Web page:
Clinton then mentioned other moments that damaged Trump's campaign, including a spat with Gold Star Parents, the Khans, while the billionaire accused her of starting the birther claim and said she should apologise to President Barack Obama.
Trump also mentioned WikiLeaks' disclosures of internal emails from Democrats.
Meanwhile, the Republican was hassled by the fact that his rival was getting more time to respond and that the moderators were not bringing up issues related to Clinton.
Trump said: "If I win, I am going to instruct my Attorney General to get a special prosecutor to look into your (email) situation... you ought to be ashamed of yourself."
There was also a moment when Trump insisted Clinton to answer the question about healthcare.
Clinton called reining in the cost of the Affordable Care Act the highest priority of the next president and agreed that premiums were high, but Trump said: "Obamacare will never work. It's very bad health insurance." 
He insisted that it was too expensive and said he would repeal it.
When asked by a young woman in crowd about Muslims in the US being targeted and facing hate, Trump said: "She (Clinton) won't say the name, and Obama won't say the name, but the name is there: ‘Radical Islamic terror'."
"Muslims have to report it when they see hate going on. Muslims have to report the problems when they see them," he added.
On his proposed Muslim ban, the Republican said it was the "greatest Trojan horse" of their time.
He said: "I don't want to have hundreds of thousands of people coming in from Syria when we know nothing about their values, their love for our country."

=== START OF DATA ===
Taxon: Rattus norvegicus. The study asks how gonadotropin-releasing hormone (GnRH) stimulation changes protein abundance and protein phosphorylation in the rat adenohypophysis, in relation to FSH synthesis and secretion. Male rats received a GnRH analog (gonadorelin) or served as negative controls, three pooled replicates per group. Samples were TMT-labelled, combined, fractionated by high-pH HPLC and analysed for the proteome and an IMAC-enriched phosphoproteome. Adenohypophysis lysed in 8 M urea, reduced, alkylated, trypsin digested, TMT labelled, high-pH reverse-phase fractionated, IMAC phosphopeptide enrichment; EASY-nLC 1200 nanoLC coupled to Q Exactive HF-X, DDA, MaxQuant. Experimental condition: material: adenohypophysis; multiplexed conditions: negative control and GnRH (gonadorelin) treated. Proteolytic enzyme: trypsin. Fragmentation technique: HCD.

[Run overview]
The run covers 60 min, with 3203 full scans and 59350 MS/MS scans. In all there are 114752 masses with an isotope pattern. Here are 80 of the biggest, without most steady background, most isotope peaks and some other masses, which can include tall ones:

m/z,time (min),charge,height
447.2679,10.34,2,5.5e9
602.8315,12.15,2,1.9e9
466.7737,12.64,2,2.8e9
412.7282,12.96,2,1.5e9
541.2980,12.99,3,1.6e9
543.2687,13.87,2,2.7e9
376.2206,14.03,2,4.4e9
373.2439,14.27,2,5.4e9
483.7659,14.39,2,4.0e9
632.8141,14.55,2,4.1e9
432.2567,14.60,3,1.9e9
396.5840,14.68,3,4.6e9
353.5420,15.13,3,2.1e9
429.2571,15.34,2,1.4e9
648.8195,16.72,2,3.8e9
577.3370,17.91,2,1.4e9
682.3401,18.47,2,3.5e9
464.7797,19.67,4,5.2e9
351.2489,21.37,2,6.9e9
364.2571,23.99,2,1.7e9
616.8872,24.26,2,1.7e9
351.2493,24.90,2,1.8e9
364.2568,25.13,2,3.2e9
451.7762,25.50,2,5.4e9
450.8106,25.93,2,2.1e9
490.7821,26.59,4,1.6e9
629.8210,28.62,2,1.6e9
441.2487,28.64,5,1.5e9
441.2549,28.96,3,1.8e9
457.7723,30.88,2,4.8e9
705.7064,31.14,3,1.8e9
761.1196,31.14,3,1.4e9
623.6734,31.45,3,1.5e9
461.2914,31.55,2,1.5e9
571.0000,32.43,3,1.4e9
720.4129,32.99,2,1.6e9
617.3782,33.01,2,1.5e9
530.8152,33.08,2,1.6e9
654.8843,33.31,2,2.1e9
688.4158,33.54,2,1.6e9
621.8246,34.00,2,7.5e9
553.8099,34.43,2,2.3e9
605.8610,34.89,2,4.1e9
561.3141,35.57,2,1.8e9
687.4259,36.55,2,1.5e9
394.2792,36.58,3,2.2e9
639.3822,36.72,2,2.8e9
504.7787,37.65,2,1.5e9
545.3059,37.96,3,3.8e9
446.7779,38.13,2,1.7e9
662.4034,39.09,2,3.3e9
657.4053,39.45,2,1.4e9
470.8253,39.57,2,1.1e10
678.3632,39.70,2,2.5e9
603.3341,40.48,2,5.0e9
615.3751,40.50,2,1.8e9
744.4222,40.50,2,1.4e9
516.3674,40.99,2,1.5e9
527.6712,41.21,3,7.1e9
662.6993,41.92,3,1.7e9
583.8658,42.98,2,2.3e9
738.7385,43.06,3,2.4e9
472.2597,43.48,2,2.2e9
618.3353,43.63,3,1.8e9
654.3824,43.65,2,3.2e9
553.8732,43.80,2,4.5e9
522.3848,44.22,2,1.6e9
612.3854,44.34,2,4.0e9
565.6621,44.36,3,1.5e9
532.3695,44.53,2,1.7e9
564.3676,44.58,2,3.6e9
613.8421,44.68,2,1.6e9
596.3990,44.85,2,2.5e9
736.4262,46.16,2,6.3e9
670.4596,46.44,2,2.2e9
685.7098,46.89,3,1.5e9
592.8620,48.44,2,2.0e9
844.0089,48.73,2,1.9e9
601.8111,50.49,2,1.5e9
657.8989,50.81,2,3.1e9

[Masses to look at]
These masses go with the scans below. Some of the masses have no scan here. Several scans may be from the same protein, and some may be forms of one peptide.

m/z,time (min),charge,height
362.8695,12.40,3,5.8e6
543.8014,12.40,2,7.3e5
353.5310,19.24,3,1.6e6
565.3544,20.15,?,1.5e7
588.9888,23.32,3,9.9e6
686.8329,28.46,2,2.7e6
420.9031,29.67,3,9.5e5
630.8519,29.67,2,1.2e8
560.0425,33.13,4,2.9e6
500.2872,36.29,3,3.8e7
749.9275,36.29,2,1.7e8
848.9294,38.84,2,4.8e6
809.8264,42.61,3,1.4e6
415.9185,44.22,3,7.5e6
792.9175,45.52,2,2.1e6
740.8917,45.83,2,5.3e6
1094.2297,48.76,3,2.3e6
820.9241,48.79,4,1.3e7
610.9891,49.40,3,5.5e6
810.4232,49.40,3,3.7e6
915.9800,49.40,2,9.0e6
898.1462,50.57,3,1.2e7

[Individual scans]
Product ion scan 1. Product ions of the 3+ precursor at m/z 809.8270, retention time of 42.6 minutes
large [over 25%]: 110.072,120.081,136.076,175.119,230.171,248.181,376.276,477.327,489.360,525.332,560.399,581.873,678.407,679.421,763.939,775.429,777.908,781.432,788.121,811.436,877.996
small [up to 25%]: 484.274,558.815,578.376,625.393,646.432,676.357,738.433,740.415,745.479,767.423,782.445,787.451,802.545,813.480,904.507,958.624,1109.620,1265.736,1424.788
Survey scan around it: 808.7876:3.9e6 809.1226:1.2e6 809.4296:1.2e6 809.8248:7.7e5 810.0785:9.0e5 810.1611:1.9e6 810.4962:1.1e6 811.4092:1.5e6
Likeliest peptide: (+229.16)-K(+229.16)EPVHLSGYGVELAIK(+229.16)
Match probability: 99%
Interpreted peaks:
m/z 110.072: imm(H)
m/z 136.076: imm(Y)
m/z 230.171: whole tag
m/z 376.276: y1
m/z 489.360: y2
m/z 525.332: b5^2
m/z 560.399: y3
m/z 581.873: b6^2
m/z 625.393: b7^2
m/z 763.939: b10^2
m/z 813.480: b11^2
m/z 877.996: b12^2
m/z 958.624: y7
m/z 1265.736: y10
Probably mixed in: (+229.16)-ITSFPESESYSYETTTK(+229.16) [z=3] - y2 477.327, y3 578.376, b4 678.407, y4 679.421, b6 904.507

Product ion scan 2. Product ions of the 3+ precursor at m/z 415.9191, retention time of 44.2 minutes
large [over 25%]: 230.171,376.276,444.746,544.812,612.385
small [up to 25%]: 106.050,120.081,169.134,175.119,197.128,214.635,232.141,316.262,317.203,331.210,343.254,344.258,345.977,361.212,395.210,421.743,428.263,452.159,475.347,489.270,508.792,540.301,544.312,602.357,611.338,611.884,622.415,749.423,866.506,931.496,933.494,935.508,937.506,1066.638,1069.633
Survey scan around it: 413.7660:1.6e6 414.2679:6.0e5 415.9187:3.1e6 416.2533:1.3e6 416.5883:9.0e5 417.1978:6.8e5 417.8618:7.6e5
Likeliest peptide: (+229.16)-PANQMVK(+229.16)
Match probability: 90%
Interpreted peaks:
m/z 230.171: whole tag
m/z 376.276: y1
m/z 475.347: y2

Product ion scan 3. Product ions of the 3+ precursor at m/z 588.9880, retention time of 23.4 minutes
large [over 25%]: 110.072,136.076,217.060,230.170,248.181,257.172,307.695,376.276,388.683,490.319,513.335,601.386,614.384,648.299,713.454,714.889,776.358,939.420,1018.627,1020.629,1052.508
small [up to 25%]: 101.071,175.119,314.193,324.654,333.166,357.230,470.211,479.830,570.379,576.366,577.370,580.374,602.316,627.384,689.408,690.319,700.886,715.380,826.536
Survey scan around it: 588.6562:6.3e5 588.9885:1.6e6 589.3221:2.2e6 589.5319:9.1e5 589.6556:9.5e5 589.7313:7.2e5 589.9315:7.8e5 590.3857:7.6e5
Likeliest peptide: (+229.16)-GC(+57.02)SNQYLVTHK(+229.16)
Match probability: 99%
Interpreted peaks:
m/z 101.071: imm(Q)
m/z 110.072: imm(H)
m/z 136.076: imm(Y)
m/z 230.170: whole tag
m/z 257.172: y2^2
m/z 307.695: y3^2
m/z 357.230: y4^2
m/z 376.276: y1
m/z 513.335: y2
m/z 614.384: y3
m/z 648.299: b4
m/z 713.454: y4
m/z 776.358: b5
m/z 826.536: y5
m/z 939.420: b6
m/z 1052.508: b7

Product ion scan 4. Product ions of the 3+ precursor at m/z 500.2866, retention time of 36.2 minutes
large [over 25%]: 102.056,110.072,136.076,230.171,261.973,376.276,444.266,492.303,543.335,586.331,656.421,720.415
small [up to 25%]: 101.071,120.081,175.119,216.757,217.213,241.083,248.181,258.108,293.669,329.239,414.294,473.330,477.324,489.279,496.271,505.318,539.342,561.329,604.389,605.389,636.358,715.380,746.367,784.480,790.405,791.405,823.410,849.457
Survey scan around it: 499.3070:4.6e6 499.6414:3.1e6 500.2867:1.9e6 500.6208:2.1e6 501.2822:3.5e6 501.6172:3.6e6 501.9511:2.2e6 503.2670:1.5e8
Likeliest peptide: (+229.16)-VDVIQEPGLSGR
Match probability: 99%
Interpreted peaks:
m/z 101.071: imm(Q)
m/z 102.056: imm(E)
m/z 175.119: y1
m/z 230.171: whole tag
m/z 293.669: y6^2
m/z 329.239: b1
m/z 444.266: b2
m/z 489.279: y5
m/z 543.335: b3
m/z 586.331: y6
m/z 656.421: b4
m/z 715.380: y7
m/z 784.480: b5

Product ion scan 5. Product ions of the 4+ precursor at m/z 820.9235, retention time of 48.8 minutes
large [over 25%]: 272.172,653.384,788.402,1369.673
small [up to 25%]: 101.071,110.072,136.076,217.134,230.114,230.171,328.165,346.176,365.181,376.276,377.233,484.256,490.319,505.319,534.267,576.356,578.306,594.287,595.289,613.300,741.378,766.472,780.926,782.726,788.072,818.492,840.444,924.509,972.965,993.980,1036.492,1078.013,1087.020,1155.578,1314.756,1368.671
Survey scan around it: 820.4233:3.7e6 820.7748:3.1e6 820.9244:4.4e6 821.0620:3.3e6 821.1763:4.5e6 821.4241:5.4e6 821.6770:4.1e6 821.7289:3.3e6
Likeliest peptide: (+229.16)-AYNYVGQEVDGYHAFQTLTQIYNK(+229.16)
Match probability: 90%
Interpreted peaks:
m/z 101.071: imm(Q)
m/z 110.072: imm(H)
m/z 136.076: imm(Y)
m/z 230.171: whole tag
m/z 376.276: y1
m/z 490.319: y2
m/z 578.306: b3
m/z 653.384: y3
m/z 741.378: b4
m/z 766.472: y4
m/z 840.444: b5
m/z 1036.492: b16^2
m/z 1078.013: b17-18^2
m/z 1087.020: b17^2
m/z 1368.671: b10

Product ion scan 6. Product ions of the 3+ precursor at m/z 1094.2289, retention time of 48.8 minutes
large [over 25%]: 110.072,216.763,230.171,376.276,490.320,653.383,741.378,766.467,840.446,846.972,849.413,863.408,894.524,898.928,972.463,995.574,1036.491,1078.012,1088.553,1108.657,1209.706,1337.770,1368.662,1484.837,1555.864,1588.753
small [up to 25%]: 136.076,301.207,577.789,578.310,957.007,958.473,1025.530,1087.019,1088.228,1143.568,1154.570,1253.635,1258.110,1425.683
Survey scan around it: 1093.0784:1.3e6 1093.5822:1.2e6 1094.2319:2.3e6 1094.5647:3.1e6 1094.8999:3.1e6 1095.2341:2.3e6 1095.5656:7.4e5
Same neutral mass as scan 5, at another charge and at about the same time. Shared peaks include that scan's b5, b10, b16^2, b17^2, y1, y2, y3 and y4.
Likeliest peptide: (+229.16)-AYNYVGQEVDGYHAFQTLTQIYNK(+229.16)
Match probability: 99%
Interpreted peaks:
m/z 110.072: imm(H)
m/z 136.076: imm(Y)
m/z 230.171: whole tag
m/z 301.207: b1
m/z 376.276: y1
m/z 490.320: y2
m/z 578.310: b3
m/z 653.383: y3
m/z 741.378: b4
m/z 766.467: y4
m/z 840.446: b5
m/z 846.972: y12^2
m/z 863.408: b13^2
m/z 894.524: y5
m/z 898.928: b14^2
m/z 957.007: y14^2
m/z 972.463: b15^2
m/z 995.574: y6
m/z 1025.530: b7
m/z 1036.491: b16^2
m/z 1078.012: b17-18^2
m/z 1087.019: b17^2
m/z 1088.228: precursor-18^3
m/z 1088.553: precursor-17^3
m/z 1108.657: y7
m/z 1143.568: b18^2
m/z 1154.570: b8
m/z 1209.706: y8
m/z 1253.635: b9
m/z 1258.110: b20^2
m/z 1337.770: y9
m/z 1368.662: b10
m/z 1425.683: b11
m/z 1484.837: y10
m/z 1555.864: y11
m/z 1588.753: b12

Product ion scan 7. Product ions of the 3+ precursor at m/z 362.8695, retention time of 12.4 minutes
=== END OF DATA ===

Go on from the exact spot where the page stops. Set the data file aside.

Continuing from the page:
Clinton later called out Trump for denying his support for the war in Iraq to which Trump immediately interrupted and said that he was always against the war in Iraq.
When asked about candidate tax plans, Clinton attacked Trump referring to a New York Times report that he could have avoided federal income taxes for 18 years.
Trump said: "I pay tax, and I pay federal tax, too."
Replying to a voter's question, whether the candidates will be a devoted president to all people, Trump noted African-Americans, the inner cities and Latinos.
He cited a remark Clinton made, saying that half Trump's supporters are a "basket of deplorables".
Clinton said she had tried her entire life to do what "I can to support children and families".
When Cooper pressed Trump about his early hours Twitter rant against former Miss Universe Alicia Machado, the billionaire deflected and began talking about Clinton and Benghazi.
Referring to the early morning tweet about a sex tape, he said: "I'm not unproud of it."
He brought up the 2012 attack on the US consulate in Libya, saying Clinton ignored multiple requests for more security from the US ambassador who was killed in Benghazi.
Commenting on the war in Syria, Clinton said would specifically target the Islamic State leader Abu Bakr al-Baghdadi, while Trump mentioned: "I don't like Assad at all, but Assad is killing the IS. Russia is killing the IS and Iran is killing the IS, and the three have lined up together."
On Supreme Court Clinton said that she wanted to appoint judges "who understand the way the world really works" and that she wanted to protect voting rights, women's reproductive rights as well as marriage equality.
In the last question about naming one positive thing that the candidates respect in one another, Clinton said she respects Trump's children.
Trump said he respected that Clinton "doesn't give up".
Finally, the candidates did sign off with a handshake.